“Every day, according to the U.S. Department of Health and Human Services (HHS), more than 130 people die due to opioid-related drug overdoses.[iii]

Public Service Loan Forgiveness Programs for City, State and Federal Employees                         

The Public Service Loan Forgiveness Program is for federal student loans for all types of employees work in public service. Employees who have jobs with a government or not-for-profit organizations can use the tools on the U.S. Department of Education Federal Student Aid website to learn more to see whether they might qualify.

Generally, qualified applicants work full-time a government agency or approved nonprofit, have Direct Loans on an income-driven repayment plan and make 120 qualifying payments.

What if I don’t have a healthcare job or work for a government or nonprofit employer?

People with student loans who do not qualify for the Substance Use Disorder Workforce Loan Repayment or the Public Service Loan Forgiveness Program can still take advantage of Federal Student Aid repayment plans to ease the financial burden on borrowers who are growing their careers and small businesses to be better able to pay off their student loans in the future.

When your federal student loan payment schedule is high compared to your income, an income-driven repayment plan can help you stay current with your student loans while your ability to pay is less than you would otherwise like.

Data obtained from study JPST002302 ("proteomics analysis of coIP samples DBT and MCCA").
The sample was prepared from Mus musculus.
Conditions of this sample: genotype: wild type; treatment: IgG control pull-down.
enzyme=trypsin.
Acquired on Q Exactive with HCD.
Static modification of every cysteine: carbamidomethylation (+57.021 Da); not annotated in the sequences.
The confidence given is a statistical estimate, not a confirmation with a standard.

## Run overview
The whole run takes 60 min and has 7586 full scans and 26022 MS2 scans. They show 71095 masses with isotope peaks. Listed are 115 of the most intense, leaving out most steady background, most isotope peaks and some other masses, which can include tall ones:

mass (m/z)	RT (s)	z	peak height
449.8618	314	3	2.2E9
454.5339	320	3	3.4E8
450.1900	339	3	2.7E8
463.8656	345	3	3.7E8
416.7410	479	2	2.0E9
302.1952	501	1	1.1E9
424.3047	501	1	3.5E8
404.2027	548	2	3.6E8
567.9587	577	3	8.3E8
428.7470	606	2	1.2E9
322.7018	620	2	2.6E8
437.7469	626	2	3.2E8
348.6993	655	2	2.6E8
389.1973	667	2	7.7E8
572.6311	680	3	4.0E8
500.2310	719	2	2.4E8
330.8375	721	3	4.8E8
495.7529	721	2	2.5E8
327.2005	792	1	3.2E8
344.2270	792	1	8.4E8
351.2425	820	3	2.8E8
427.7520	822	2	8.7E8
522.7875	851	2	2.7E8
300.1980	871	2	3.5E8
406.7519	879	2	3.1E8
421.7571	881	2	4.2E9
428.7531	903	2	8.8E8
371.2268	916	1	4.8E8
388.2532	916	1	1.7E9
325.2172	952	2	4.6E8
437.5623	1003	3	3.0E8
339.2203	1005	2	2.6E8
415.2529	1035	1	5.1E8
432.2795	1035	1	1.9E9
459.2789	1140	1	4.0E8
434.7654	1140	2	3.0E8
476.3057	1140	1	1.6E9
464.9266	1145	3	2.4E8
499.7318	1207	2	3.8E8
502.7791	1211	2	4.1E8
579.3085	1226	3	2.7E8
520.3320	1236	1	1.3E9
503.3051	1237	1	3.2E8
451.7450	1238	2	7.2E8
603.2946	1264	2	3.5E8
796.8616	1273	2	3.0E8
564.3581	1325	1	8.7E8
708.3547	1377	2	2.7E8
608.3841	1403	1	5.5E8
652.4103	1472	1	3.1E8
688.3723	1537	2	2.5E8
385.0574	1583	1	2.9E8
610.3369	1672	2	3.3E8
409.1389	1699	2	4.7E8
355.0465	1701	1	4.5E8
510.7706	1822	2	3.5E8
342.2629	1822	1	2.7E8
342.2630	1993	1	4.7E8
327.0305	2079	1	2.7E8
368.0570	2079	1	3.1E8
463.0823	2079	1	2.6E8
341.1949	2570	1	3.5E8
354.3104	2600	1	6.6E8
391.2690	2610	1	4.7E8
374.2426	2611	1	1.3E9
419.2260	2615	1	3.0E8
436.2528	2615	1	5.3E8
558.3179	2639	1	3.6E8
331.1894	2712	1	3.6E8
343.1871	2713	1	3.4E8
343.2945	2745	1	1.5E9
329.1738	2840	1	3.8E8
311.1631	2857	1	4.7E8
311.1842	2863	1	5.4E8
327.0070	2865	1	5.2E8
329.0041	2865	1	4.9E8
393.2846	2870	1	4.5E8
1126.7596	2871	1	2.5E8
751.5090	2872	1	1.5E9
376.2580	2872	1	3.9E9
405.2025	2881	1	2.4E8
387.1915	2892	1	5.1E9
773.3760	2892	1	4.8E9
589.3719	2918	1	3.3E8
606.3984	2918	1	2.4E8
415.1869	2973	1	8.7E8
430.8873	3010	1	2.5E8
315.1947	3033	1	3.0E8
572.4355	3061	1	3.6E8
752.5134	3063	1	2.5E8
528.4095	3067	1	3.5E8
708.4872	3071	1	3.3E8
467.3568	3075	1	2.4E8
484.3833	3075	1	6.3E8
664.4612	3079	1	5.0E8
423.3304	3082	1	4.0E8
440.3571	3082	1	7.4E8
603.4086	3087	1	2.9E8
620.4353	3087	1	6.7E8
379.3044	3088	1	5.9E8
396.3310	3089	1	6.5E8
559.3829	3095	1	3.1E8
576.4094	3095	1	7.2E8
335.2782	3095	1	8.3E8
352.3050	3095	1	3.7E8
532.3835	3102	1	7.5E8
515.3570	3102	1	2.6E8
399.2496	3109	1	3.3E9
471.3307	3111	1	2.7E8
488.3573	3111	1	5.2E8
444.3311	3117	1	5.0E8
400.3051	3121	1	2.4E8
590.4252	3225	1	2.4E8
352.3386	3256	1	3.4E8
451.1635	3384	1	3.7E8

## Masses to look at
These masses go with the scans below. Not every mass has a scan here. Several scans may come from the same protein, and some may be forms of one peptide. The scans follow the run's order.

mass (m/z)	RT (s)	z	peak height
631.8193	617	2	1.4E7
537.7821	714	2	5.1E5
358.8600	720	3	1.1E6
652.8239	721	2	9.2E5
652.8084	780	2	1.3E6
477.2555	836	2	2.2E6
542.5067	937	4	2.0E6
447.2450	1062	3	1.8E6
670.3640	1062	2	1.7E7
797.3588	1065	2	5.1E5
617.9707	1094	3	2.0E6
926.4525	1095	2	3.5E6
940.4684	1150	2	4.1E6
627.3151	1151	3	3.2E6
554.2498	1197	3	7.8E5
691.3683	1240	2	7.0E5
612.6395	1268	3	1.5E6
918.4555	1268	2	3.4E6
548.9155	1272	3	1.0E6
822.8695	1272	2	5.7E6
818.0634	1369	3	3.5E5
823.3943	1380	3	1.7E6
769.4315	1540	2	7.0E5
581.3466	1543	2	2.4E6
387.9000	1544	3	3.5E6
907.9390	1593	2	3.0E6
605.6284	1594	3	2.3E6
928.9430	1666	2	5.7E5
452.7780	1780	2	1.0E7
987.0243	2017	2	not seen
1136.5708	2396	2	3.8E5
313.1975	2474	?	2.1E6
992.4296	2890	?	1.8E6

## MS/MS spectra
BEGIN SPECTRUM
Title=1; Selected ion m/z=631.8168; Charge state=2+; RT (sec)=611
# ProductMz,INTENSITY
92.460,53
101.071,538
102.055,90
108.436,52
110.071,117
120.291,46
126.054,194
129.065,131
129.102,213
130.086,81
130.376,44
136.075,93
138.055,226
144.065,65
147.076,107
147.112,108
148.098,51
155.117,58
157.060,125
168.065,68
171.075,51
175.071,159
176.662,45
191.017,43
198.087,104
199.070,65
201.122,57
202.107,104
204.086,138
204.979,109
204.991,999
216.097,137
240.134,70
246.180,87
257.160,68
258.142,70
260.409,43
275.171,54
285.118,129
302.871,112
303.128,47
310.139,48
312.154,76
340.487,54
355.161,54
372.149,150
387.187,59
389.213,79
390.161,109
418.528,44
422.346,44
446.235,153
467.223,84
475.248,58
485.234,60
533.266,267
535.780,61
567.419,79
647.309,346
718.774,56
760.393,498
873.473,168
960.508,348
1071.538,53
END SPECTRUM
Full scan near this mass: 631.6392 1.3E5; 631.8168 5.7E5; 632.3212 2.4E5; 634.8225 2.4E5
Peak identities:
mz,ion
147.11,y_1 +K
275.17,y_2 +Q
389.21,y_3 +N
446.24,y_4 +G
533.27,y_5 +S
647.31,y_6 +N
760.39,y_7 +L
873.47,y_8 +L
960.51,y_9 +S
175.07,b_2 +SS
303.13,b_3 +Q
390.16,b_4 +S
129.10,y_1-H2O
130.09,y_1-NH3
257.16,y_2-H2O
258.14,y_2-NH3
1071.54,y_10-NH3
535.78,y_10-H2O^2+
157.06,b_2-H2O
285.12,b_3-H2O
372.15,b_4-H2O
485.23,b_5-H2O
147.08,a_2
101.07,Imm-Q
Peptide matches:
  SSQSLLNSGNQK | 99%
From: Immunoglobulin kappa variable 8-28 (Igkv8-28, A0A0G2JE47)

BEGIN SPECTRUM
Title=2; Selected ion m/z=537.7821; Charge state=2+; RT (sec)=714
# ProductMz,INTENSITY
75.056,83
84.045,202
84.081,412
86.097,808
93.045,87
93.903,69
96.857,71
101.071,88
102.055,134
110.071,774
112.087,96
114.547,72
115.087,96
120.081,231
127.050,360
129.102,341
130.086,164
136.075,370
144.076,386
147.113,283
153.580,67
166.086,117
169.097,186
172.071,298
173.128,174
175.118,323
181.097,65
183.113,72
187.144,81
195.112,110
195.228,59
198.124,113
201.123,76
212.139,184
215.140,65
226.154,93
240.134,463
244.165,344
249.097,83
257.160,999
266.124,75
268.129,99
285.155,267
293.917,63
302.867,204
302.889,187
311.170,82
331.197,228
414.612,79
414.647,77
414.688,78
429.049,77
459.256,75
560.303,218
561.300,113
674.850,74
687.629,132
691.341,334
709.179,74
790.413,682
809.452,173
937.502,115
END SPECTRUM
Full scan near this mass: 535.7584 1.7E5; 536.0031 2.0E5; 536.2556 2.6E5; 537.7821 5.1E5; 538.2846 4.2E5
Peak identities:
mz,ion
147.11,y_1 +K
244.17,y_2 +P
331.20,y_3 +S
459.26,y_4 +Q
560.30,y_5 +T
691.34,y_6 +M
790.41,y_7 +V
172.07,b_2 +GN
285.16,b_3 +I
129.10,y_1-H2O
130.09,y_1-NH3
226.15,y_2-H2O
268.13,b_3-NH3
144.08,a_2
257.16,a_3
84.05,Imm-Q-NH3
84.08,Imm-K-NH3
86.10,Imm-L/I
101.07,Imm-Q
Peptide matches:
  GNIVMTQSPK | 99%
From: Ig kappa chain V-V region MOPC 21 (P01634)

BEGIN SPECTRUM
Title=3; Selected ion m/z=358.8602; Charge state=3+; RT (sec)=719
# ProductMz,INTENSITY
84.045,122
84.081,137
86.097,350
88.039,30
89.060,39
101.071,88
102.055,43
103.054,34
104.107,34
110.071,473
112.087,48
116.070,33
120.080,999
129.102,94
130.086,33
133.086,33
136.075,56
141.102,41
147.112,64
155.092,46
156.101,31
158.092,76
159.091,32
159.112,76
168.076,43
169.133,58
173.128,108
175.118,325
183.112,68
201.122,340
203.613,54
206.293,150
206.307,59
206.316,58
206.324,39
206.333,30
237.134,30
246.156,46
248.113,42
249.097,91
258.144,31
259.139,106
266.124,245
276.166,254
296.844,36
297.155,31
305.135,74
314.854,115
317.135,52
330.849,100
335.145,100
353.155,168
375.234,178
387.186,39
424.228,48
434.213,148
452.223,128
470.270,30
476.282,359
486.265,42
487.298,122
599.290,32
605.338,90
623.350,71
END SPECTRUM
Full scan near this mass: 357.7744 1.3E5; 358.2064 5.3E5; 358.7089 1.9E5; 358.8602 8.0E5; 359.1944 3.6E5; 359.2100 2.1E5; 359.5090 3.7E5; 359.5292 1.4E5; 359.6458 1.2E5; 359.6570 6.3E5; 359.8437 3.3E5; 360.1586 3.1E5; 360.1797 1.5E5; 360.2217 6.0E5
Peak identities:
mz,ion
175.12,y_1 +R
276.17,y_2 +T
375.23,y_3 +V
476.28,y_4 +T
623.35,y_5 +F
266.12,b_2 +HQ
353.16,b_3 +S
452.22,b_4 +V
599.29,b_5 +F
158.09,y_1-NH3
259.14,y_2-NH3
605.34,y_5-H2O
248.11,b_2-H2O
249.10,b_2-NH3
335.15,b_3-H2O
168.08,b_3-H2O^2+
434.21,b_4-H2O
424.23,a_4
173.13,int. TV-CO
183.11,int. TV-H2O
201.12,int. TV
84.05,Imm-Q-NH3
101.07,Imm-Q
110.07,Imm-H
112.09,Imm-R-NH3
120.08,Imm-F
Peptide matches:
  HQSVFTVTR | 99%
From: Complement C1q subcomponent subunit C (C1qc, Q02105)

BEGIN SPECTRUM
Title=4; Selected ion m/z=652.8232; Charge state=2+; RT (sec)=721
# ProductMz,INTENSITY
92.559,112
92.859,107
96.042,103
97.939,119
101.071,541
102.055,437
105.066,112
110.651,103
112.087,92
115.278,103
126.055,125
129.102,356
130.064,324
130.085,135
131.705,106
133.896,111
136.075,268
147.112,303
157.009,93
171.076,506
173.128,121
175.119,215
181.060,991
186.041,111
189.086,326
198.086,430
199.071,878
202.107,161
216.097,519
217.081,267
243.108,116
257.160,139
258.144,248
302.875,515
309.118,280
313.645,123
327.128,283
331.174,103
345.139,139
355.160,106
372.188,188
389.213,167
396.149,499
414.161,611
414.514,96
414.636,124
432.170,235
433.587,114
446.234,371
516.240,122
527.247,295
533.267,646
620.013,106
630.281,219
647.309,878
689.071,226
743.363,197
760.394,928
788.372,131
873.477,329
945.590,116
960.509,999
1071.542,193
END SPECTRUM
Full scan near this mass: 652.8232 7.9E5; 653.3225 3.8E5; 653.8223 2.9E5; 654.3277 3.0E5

There are four income-driven repayment plans on the Federal Student Aid site:                        

  • Revised Pay As You Earn Repayment Plan
  • Pay As You Earn Repayment Plan
  • Income-Based Repayment Plan
  • Income-Contingent Repayment Plan

Consult a Tax Expert with Questions About Student Loan Forgiveness Plans

When certain types of debts are forgiven there can be a tax liability. For example, when credit card companies agree to “write off” a percentage of the debt you owe, that “forgiven” amount can be taxable and be included as income on your tax return.

Always determine the details of any tax liability for any student loan repayment or forgiveness plan, whether a federal student loan or a private student loan.

If Chapter 13 Bankruptcy Helps You with Student Loans, Call us at Joseph Wrobel, Ltd.

A Chapter 13 “reorganization bankruptcy” allows you to enter a repayment plan to pay back portions of your debts over a three to five-year period. You can include your student loans in your monthly repayment plan.

Despite all our best efforts and hard work, bad things can happen to all good people and everyone deserves a fresh start and to take advantage of the bankruptcy laws that were passed in order to help us in a time of financial need. Contact us through our website or call us at Joseph Wrobel, Ltd. in Chicago at (312) 781-0996 to set an appointment to talk about your financial questions and to help you determine if a bankruptcy would make sense to you and would help give you relief from your financial woes.

[i] Forbes: This New Program Will Pay $75,000 Of Your Student Loans. By Zach Friedman, Feb. 7, 2019.

[ii] See Forbes article in HNi

[iii][iii] See Forbes article in HNi